# It is located on the worker and is erased at the end of the job.
# At the end of your job you must copy the results in a different storage space:
cp result.txt $HOME/myresult

Passing parameters to qsub

Parameters that must be given to the commands must be given after the name of the script in the qsub command:

> qsub $HOME/ arg1 arg2 arg3

Than arg1 can be retrieved using the variable $1, arg2 with $2, etc.
GE options must be given before the name of the script.

Interactive job

To develop and test your script you can use an interactive session with GE. You must first connect to an interactive node
To launch an interactive job, type:

> qlogin [ options ]

As for regular jobs you must specify your resources with the option “-l”. For example, in order to ask for SPS storage access, 1 hour of CPU time, 1 GB of memory and 1 GB of disk:

> qlogin -l SPS=1,s_fsize=1G,s_cpu=1:00:00,s_rss=1G

You will be connected directly on the worker, and your interactive job will run like a batch job. You will not be able to have files larger than the s_fsize option.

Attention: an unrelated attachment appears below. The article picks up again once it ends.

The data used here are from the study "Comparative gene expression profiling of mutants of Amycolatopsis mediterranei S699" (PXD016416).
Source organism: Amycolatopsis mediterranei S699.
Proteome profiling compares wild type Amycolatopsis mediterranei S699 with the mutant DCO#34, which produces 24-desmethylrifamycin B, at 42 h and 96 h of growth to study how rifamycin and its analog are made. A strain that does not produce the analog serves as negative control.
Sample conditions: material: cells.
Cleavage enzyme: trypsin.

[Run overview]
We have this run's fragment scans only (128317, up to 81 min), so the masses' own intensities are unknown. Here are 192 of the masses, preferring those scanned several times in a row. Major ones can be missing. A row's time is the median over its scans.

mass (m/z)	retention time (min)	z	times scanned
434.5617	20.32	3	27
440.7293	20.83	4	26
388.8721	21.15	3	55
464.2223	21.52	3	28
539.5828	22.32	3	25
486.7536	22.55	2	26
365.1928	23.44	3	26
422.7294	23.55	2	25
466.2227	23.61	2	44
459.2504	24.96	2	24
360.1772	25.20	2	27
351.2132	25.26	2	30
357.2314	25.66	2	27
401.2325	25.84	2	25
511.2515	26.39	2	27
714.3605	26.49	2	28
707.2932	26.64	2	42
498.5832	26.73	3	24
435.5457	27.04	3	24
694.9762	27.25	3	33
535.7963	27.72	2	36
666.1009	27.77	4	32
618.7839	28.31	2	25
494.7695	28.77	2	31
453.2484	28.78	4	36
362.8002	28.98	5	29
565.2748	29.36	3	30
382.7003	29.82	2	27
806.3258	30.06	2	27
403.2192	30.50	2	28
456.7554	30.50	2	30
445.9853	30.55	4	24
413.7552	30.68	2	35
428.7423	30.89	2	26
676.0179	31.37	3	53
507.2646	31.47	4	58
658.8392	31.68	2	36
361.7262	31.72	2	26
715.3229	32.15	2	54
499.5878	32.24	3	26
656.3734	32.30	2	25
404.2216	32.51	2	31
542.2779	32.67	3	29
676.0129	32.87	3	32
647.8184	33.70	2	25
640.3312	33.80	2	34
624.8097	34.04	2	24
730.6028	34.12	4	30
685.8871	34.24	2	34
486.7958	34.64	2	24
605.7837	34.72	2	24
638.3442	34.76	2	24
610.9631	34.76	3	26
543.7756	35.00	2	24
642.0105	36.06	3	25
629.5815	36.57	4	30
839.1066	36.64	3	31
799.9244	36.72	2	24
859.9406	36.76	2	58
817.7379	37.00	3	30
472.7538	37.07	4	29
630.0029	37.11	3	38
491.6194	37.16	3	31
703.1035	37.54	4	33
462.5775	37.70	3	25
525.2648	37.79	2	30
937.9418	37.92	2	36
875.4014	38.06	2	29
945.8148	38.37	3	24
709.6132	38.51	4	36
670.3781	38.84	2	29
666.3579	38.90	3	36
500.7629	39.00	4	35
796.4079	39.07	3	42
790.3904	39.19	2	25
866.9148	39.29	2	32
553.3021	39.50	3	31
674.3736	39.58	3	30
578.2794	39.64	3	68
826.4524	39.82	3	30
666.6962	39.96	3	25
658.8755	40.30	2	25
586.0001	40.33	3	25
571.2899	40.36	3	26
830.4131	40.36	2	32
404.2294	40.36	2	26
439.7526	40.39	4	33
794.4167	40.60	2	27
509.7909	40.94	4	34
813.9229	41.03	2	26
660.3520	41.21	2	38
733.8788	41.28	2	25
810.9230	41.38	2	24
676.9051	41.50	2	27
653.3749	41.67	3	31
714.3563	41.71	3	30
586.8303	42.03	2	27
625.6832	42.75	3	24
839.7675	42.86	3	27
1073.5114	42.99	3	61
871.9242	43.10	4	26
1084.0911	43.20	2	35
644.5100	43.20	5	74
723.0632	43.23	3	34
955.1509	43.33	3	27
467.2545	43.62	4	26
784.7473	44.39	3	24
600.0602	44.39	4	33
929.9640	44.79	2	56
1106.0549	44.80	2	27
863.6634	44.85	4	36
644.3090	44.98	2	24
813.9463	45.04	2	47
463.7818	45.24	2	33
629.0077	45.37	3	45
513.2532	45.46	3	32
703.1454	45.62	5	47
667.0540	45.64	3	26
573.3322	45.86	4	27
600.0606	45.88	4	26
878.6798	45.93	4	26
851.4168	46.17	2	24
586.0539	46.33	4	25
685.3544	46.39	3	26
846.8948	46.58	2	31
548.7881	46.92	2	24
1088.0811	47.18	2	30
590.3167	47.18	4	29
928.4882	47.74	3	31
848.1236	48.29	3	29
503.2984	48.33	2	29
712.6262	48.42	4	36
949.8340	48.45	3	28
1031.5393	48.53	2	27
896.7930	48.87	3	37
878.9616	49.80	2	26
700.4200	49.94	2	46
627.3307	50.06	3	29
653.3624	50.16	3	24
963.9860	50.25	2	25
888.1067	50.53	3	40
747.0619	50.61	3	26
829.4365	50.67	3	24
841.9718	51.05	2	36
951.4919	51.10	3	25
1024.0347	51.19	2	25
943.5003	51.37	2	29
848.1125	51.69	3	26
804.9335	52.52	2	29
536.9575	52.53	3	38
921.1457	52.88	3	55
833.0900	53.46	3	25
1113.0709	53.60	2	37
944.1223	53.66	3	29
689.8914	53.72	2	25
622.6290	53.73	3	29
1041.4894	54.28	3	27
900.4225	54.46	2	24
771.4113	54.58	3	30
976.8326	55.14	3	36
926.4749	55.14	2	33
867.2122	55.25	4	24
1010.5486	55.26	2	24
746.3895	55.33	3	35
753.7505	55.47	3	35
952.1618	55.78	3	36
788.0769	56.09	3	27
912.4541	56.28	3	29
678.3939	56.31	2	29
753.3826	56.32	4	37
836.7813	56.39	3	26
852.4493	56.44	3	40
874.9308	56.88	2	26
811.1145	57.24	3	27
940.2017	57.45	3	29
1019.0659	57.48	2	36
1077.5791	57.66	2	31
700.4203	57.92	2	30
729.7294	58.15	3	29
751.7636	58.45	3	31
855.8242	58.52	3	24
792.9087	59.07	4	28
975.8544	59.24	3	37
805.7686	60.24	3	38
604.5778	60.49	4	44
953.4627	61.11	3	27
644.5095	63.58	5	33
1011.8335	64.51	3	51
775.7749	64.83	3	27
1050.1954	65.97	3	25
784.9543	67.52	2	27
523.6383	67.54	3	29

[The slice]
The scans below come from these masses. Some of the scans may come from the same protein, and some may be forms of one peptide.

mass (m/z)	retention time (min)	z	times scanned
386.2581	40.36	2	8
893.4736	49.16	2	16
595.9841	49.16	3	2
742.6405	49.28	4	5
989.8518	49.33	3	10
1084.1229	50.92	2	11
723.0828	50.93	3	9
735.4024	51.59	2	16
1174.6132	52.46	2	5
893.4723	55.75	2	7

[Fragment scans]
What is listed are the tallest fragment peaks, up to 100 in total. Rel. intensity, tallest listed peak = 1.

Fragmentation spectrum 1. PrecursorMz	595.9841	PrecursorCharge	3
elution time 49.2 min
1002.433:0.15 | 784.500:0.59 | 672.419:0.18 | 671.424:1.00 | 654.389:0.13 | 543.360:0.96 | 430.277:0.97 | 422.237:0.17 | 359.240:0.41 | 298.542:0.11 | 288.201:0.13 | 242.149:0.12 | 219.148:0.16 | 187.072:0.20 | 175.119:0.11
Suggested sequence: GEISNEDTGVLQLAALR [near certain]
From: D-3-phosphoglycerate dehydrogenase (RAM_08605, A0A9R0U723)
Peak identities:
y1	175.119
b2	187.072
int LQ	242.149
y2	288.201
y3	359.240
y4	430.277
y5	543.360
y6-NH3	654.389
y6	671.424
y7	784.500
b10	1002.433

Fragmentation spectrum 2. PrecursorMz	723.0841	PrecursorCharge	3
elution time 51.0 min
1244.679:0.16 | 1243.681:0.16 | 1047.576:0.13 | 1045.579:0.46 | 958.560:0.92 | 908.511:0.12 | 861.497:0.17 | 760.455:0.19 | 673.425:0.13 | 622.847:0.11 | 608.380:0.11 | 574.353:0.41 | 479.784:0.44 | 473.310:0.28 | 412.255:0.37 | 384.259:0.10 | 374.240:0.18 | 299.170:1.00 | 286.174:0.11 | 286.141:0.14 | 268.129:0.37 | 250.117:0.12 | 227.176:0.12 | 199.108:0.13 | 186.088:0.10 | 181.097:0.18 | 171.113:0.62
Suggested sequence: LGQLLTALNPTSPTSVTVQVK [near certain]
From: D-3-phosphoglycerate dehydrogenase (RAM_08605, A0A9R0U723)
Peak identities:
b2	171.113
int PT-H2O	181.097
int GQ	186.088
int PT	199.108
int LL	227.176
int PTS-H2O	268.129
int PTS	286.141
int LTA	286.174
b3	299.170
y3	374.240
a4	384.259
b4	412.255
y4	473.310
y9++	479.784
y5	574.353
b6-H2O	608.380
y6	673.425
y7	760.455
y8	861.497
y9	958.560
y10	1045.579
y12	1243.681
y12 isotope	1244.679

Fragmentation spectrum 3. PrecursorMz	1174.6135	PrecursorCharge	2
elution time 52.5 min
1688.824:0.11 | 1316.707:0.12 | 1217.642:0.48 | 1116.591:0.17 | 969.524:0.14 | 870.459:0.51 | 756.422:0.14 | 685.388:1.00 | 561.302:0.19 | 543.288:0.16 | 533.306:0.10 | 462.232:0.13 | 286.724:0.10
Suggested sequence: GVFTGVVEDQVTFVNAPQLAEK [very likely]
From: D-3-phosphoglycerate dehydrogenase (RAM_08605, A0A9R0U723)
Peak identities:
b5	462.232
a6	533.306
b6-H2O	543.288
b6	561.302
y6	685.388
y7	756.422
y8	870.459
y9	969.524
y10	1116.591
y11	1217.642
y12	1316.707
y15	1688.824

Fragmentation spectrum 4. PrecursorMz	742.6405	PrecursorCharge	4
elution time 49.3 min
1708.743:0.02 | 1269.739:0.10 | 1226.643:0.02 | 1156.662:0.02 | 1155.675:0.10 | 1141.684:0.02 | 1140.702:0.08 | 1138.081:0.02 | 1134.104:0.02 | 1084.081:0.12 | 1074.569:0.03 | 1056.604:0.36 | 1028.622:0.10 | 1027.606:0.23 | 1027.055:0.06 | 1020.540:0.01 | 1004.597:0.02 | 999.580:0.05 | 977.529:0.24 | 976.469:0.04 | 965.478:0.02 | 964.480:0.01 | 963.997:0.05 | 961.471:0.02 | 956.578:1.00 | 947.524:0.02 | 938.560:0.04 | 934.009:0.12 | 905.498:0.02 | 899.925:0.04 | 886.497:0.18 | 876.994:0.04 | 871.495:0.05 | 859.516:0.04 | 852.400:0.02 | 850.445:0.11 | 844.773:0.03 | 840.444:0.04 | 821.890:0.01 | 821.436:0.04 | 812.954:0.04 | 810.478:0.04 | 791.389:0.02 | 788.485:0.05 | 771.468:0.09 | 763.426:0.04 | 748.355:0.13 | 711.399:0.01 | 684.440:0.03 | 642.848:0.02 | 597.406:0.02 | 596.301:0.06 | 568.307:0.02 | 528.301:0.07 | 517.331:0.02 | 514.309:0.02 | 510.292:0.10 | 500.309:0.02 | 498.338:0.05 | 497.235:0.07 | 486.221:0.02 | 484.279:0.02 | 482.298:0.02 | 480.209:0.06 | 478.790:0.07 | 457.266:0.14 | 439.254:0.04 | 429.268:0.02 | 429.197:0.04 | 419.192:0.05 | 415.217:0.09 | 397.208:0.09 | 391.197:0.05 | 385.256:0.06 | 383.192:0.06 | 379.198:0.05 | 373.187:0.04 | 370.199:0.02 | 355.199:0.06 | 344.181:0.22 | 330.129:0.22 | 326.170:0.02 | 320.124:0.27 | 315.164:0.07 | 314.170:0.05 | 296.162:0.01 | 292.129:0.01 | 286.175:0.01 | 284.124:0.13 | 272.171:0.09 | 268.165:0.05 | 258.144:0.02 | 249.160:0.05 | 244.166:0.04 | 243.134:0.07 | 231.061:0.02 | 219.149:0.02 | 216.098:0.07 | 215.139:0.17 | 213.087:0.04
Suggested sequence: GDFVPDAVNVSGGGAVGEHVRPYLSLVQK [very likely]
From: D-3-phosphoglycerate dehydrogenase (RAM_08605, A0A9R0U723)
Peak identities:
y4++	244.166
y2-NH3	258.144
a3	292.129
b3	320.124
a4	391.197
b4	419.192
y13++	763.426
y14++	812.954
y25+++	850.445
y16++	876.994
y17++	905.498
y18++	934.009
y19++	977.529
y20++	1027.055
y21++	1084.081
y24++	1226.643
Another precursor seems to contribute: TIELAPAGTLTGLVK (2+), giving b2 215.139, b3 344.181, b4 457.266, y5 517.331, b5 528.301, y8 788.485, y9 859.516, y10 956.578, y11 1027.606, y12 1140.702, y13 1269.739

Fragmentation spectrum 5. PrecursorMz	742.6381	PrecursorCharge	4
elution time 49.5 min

You will also have a jobid like other kind of jobs:

Your job 6043392 ("QLOGIN") has been submitted

You sometimes have to wait a little bit for the resources to be available, and then the session opens:

> qlogin -l SPS=1,s_fsize=1G,s_cpu=1:00:00,s_rss=1G
local configuration not defined - using global configuration
JSV "/opt/sge/util/resources/jsv/corebinding.jsv" has been started
JSV "/opt/sge/util/resources/jsv/corebinding.jsv" has been stopped
Your job 6043392 ("QLOGIN") has been submitted
waiting for interactive job to be scheduled ...timeout (3 s) expired while waiting on socket fd 4
.timeout (11 s) expired while waiting on socket fd 4
.timeout (19 s) expired while waiting on socket fd 4
.timeout (36 s) expired while waiting on socket fd 4
.timeout (57 s) expired while waiting on socket fd 4
Your interactive job 6043392 has been successfully scheduled.
Establishing /usr/bin/qlogin_wrapper session to host ...
The authenticity of host '[]:54508 ([]:54508)' can't be established.
RSA key fingerprint is bb:d7:79:14:08:d5:b1:12:28:a8:84:2c:4e:96:94:33.
Are you sure you want to continue connecting (yes/no)? yes
Warning: Permanently added '[]:54508,[]:54508' (RSA) to the list of known hosts.'s password: